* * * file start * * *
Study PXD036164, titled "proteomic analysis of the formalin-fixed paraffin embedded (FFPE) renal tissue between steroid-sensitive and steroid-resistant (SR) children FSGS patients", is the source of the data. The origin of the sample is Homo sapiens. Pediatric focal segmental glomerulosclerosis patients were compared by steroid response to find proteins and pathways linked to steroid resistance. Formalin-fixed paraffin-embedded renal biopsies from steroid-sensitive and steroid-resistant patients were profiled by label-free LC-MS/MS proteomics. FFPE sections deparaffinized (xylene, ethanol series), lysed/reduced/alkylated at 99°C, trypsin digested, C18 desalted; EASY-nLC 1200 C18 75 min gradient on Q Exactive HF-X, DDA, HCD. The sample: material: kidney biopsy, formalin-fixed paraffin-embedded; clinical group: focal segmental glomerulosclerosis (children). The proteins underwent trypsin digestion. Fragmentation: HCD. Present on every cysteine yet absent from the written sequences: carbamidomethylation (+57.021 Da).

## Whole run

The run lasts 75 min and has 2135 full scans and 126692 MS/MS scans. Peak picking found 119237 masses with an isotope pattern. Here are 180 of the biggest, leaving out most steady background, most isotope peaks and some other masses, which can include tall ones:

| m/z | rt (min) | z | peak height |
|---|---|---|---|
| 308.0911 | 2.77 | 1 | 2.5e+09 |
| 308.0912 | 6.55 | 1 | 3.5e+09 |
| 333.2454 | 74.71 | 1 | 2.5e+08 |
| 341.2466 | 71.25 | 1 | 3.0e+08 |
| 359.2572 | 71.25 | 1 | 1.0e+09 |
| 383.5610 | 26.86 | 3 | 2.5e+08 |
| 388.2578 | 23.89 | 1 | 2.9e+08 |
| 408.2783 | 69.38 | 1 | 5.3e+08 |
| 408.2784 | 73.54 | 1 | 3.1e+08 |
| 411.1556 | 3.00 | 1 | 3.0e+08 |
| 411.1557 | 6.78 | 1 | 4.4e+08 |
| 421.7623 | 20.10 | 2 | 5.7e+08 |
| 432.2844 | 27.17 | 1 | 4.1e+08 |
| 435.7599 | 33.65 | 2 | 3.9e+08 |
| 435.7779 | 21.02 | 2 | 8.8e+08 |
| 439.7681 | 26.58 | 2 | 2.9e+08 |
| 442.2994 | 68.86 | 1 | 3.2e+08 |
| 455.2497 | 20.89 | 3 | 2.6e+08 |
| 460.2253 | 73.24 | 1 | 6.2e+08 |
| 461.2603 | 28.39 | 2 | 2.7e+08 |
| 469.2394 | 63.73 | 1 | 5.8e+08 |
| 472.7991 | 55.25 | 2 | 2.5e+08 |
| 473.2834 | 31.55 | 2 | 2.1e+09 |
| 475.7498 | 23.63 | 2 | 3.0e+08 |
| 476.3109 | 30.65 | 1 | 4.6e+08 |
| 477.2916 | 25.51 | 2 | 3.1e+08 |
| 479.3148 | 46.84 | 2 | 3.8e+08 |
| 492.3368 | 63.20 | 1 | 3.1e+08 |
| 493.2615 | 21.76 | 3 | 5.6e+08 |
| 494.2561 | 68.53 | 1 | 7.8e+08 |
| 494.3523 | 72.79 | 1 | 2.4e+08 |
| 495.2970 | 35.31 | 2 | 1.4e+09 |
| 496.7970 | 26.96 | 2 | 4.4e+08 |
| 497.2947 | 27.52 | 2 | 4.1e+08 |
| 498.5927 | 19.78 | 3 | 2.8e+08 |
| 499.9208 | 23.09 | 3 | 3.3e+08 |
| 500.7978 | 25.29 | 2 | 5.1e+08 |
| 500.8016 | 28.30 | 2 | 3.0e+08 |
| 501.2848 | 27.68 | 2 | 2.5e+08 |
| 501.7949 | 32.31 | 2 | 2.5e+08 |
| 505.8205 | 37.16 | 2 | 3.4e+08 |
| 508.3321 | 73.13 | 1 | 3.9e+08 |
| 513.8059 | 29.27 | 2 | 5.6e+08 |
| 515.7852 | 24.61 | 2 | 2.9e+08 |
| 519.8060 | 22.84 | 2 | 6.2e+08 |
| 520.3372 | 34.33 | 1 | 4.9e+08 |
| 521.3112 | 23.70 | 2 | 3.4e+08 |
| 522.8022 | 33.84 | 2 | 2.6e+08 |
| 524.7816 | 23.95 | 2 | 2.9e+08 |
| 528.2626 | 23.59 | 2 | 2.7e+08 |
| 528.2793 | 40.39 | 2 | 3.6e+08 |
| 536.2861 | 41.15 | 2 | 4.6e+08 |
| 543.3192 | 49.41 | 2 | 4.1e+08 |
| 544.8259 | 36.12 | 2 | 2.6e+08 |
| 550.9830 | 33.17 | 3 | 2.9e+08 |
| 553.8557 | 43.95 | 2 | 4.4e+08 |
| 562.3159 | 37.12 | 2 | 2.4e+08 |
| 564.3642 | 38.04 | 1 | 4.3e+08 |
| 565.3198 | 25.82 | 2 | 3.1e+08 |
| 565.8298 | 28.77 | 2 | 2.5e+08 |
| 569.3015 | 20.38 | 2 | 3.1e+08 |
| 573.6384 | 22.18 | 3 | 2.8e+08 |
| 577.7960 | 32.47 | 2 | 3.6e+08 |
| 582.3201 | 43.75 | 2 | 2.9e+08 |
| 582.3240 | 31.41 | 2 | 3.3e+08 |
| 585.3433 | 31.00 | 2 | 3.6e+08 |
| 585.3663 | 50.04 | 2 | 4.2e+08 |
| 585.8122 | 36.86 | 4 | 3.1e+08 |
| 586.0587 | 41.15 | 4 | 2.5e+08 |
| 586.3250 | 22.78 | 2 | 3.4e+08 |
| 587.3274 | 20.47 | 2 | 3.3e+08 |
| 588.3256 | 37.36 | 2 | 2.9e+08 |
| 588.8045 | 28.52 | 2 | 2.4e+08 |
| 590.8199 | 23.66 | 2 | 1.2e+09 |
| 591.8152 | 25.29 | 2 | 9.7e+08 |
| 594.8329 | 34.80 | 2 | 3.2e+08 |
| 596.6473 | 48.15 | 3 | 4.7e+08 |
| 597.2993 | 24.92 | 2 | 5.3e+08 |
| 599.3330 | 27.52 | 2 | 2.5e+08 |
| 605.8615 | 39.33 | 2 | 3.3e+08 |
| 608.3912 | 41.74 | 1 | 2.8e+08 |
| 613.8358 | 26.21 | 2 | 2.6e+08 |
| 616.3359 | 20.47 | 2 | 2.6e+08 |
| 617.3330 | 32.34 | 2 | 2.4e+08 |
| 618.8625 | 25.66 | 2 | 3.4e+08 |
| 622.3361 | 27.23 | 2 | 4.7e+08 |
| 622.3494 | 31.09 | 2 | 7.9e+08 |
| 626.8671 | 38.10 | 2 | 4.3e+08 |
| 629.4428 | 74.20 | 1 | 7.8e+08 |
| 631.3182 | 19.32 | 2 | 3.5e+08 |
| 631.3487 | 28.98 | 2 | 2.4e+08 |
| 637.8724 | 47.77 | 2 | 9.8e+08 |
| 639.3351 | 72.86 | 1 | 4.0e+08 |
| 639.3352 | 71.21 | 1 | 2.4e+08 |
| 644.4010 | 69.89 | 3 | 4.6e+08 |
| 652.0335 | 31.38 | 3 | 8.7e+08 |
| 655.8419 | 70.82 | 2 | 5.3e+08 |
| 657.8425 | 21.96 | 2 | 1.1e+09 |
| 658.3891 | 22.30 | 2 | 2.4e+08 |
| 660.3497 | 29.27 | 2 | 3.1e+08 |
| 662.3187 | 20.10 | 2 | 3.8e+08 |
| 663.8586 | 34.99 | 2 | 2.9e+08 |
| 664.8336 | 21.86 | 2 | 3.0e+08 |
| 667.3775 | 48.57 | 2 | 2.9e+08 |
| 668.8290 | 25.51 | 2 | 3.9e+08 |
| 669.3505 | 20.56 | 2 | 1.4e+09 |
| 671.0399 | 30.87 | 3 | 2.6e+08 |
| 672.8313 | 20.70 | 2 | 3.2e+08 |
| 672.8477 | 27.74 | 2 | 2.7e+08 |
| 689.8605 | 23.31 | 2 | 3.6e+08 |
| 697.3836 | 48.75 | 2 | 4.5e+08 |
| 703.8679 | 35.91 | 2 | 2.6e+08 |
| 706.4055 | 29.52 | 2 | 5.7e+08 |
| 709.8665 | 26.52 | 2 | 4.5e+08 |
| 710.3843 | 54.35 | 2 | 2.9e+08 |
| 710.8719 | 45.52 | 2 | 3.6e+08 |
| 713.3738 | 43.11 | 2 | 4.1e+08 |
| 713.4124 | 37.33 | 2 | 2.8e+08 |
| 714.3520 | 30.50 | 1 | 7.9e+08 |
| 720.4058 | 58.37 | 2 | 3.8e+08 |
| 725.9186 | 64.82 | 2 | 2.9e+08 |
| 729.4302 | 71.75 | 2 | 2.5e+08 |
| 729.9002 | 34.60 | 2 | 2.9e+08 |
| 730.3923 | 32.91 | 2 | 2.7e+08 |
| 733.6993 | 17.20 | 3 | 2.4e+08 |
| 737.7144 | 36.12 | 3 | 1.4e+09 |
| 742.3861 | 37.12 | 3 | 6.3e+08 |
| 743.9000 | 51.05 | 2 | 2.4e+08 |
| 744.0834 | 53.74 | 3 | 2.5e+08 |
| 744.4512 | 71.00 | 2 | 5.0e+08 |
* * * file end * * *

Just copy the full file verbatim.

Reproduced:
Study PXD036164, titled "proteomic analysis of the formalin-fixed paraffin embedded (FFPE) renal tissue between steroid-sensitive and steroid-resistant (SR) children FSGS patients", is the source of the data. The origin of the sample is Homo sapiens. Pediatric focal segmental glomerulosclerosis patients were compared by steroid response to find proteins and pathways linked to steroid resistance. Formalin-fixed paraffin-embedded renal biopsies from steroid-sensitive and steroid-resistant patients were profiled by label-free LC-MS/MS proteomics. FFPE sections deparaffinized (xylene, ethanol series), lysed/reduced/alkylated at 99°C, trypsin digested, C18 desalted; EASY-nLC 1200 C18 75 min gradient on Q Exactive HF-X, DDA, HCD. The sample: material: kidney biopsy, formalin-fixed paraffin-embedded; clinical group: focal segmental glomerulosclerosis (children). The proteins underwent trypsin digestion. Fragmentation: HCD. Present on every cysteine yet absent from the written sequences: carbamidomethylation (+57.021 Da).

## Whole run

The run lasts 75 min and has 2135 full scans and 126692 MS/MS scans. Peak picking found 119237 masses with an isotope pattern. Here are 180 of the biggest, leaving out most steady background, most isotope peaks and some other masses, which can include tall ones:

| m/z | rt (min) | z | peak height |
|---|---|---|---|
| 308.0911 | 2.77 | 1 | 2.5e+09 |
| 308.0912 | 6.55 | 1 | 3.5e+09 |
| 333.2454 | 74.71 | 1 | 2.5e+08 |
| 341.2466 | 71.25 | 1 | 3.0e+08 |
| 359.2572 | 71.25 | 1 | 1.0e+09 |
| 383.5610 | 26.86 | 3 | 2.5e+08 |
| 388.2578 | 23.89 | 1 | 2.9e+08 |
| 408.2783 | 69.38 | 1 | 5.3e+08 |
| 408.2784 | 73.54 | 1 | 3.1e+08 |
| 411.1556 | 3.00 | 1 | 3.0e+08 |
| 411.1557 | 6.78 | 1 | 4.4e+08 |
| 421.7623 | 20.10 | 2 | 5.7e+08 |
| 432.2844 | 27.17 | 1 | 4.1e+08 |
| 435.7599 | 33.65 | 2 | 3.9e+08 |
| 435.7779 | 21.02 | 2 | 8.8e+08 |
| 439.7681 | 26.58 | 2 | 2.9e+08 |
| 442.2994 | 68.86 | 1 | 3.2e+08 |
| 455.2497 | 20.89 | 3 | 2.6e+08 |
| 460.2253 | 73.24 | 1 | 6.2e+08 |
| 461.2603 | 28.39 | 2 | 2.7e+08 |
| 469.2394 | 63.73 | 1 | 5.8e+08 |
| 472.7991 | 55.25 | 2 | 2.5e+08 |
| 473.2834 | 31.55 | 2 | 2.1e+09 |
| 475.7498 | 23.63 | 2 | 3.0e+08 |
| 476.3109 | 30.65 | 1 | 4.6e+08 |
| 477.2916 | 25.51 | 2 | 3.1e+08 |
| 479.3148 | 46.84 | 2 | 3.8e+08 |
| 492.3368 | 63.20 | 1 | 3.1e+08 |
| 493.2615 | 21.76 | 3 | 5.6e+08 |
| 494.2561 | 68.53 | 1 | 7.8e+08 |
| 494.3523 | 72.79 | 1 | 2.4e+08 |
| 495.2970 | 35.31 | 2 | 1.4e+09 |
| 496.7970 | 26.96 | 2 | 4.4e+08 |
| 497.2947 | 27.52 | 2 | 4.1e+08 |
| 498.5927 | 19.78 | 3 | 2.8e+08 |
| 499.9208 | 23.09 | 3 | 3.3e+08 |
| 500.7978 | 25.29 | 2 | 5.1e+08 |
| 500.8016 | 28.30 | 2 | 3.0e+08 |
| 501.2848 | 27.68 | 2 | 2.5e+08 |
| 501.7949 | 32.31 | 2 | 2.5e+08 |
| 505.8205 | 37.16 | 2 | 3.4e+08 |
| 508.3321 | 73.13 | 1 | 3.9e+08 |
| 513.8059 | 29.27 | 2 | 5.6e+08 |
| 515.7852 | 24.61 | 2 | 2.9e+08 |
| 519.8060 | 22.84 | 2 | 6.2e+08 |
| 520.3372 | 34.33 | 1 | 4.9e+08 |
| 521.3112 | 23.70 | 2 | 3.4e+08 |
| 522.8022 | 33.84 | 2 | 2.6e+08 |
| 524.7816 | 23.95 | 2 | 2.9e+08 |
| 528.2626 | 23.59 | 2 | 2.7e+08 |
| 528.2793 | 40.39 | 2 | 3.6e+08 |
| 536.2861 | 41.15 | 2 | 4.6e+08 |
| 543.3192 | 49.41 | 2 | 4.1e+08 |
| 544.8259 | 36.12 | 2 | 2.6e+08 |
| 550.9830 | 33.17 | 3 | 2.9e+08 |
| 553.8557 | 43.95 | 2 | 4.4e+08 |
| 562.3159 | 37.12 | 2 | 2.4e+08 |
| 564.3642 | 38.04 | 1 | 4.3e+08 |
| 565.3198 | 25.82 | 2 | 3.1e+08 |
| 565.8298 | 28.77 | 2 | 2.5e+08 |
| 569.3015 | 20.38 | 2 | 3.1e+08 |
| 573.6384 | 22.18 | 3 | 2.8e+08 |
| 577.7960 | 32.47 | 2 | 3.6e+08 |
| 582.3201 | 43.75 | 2 | 2.9e+08 |
| 582.3240 | 31.41 | 2 | 3.3e+08 |
| 585.3433 | 31.00 | 2 | 3.6e+08 |
| 585.3663 | 50.04 | 2 | 4.2e+08 |
| 585.8122 | 36.86 | 4 | 3.1e+08 |
| 586.0587 | 41.15 | 4 | 2.5e+08 |
| 586.3250 | 22.78 | 2 | 3.4e+08 |
| 587.3274 | 20.47 | 2 | 3.3e+08 |
| 588.3256 | 37.36 | 2 | 2.9e+08 |
| 588.8045 | 28.52 | 2 | 2.4e+08 |
| 590.8199 | 23.66 | 2 | 1.2e+09 |
| 591.8152 | 25.29 | 2 | 9.7e+08 |
| 594.8329 | 34.80 | 2 | 3.2e+08 |
| 596.6473 | 48.15 | 3 | 4.7e+08 |
| 597.2993 | 24.92 | 2 | 5.3e+08 |
| 599.3330 | 27.52 | 2 | 2.5e+08 |
| 605.8615 | 39.33 | 2 | 3.3e+08 |
| 608.3912 | 41.74 | 1 | 2.8e+08 |
| 613.8358 | 26.21 | 2 | 2.6e+08 |
| 616.3359 | 20.47 | 2 | 2.6e+08 |
| 617.3330 | 32.34 | 2 | 2.4e+08 |
| 618.8625 | 25.66 | 2 | 3.4e+08 |
| 622.3361 | 27.23 | 2 | 4.7e+08 |
| 622.3494 | 31.09 | 2 | 7.9e+08 |
| 626.8671 | 38.10 | 2 | 4.3e+08 |
| 629.4428 | 74.20 | 1 | 7.8e+08 |
| 631.3182 | 19.32 | 2 | 3.5e+08 |
| 631.3487 | 28.98 | 2 | 2.4e+08 |
| 637.8724 | 47.77 | 2 | 9.8e+08 |
| 639.3351 | 72.86 | 1 | 4.0e+08 |
| 639.3352 | 71.21 | 1 | 2.4e+08 |
| 644.4010 | 69.89 | 3 | 4.6e+08 |
| 652.0335 | 31.38 | 3 | 8.7e+08 |
| 655.8419 | 70.82 | 2 | 5.3e+08 |
| 657.8425 | 21.96 | 2 | 1.1e+09 |
| 658.3891 | 22.30 | 2 | 2.4e+08 |
| 660.3497 | 29.27 | 2 | 3.1e+08 |
| 662.3187 | 20.10 | 2 | 3.8e+08 |
| 663.8586 | 34.99 | 2 | 2.9e+08 |
| 664.8336 | 21.86 | 2 | 3.0e+08 |
| 667.3775 | 48.57 | 2 | 2.9e+08 |
| 668.8290 | 25.51 | 2 | 3.9e+08 |
| 669.3505 | 20.56 | 2 | 1.4e+09 |
| 671.0399 | 30.87 | 3 | 2.6e+08 |
| 672.8313 | 20.70 | 2 | 3.2e+08 |
| 672.8477 | 27.74 | 2 | 2.7e+08 |
| 689.8605 | 23.31 | 2 | 3.6e+08 |
| 697.3836 | 48.75 | 2 | 4.5e+08 |
| 703.8679 | 35.91 | 2 | 2.6e+08 |
| 706.4055 | 29.52 | 2 | 5.7e+08 |
| 709.8665 | 26.52 | 2 | 4.5e+08 |
| 710.3843 | 54.35 | 2 | 2.9e+08 |
| 710.8719 | 45.52 | 2 | 3.6e+08 |
| 713.3738 | 43.11 | 2 | 4.1e+08 |
| 713.4124 | 37.33 | 2 | 2.8e+08 |
| 714.3520 | 30.50 | 1 | 7.9e+08 |
| 720.4058 | 58.37 | 2 | 3.8e+08 |
| 725.9186 | 64.82 | 2 | 2.9e+08 |
| 729.4302 | 71.75 | 2 | 2.5e+08 |
| 729.9002 | 34.60 | 2 | 2.9e+08 |
| 730.3923 | 32.91 | 2 | 2.7e+08 |
| 733.6993 | 17.20 | 3 | 2.4e+08 |
| 737.7144 | 36.12 | 3 | 1.4e+09 |
| 742.3861 | 37.12 | 3 | 6.3e+08 |
| 743.9000 | 51.05 | 2 | 2.4e+08 |
| 744.0834 | 53.74 | 3 | 2.5e+08 |
| 744.4512 | 71.00 | 2 | 5.0e+08 |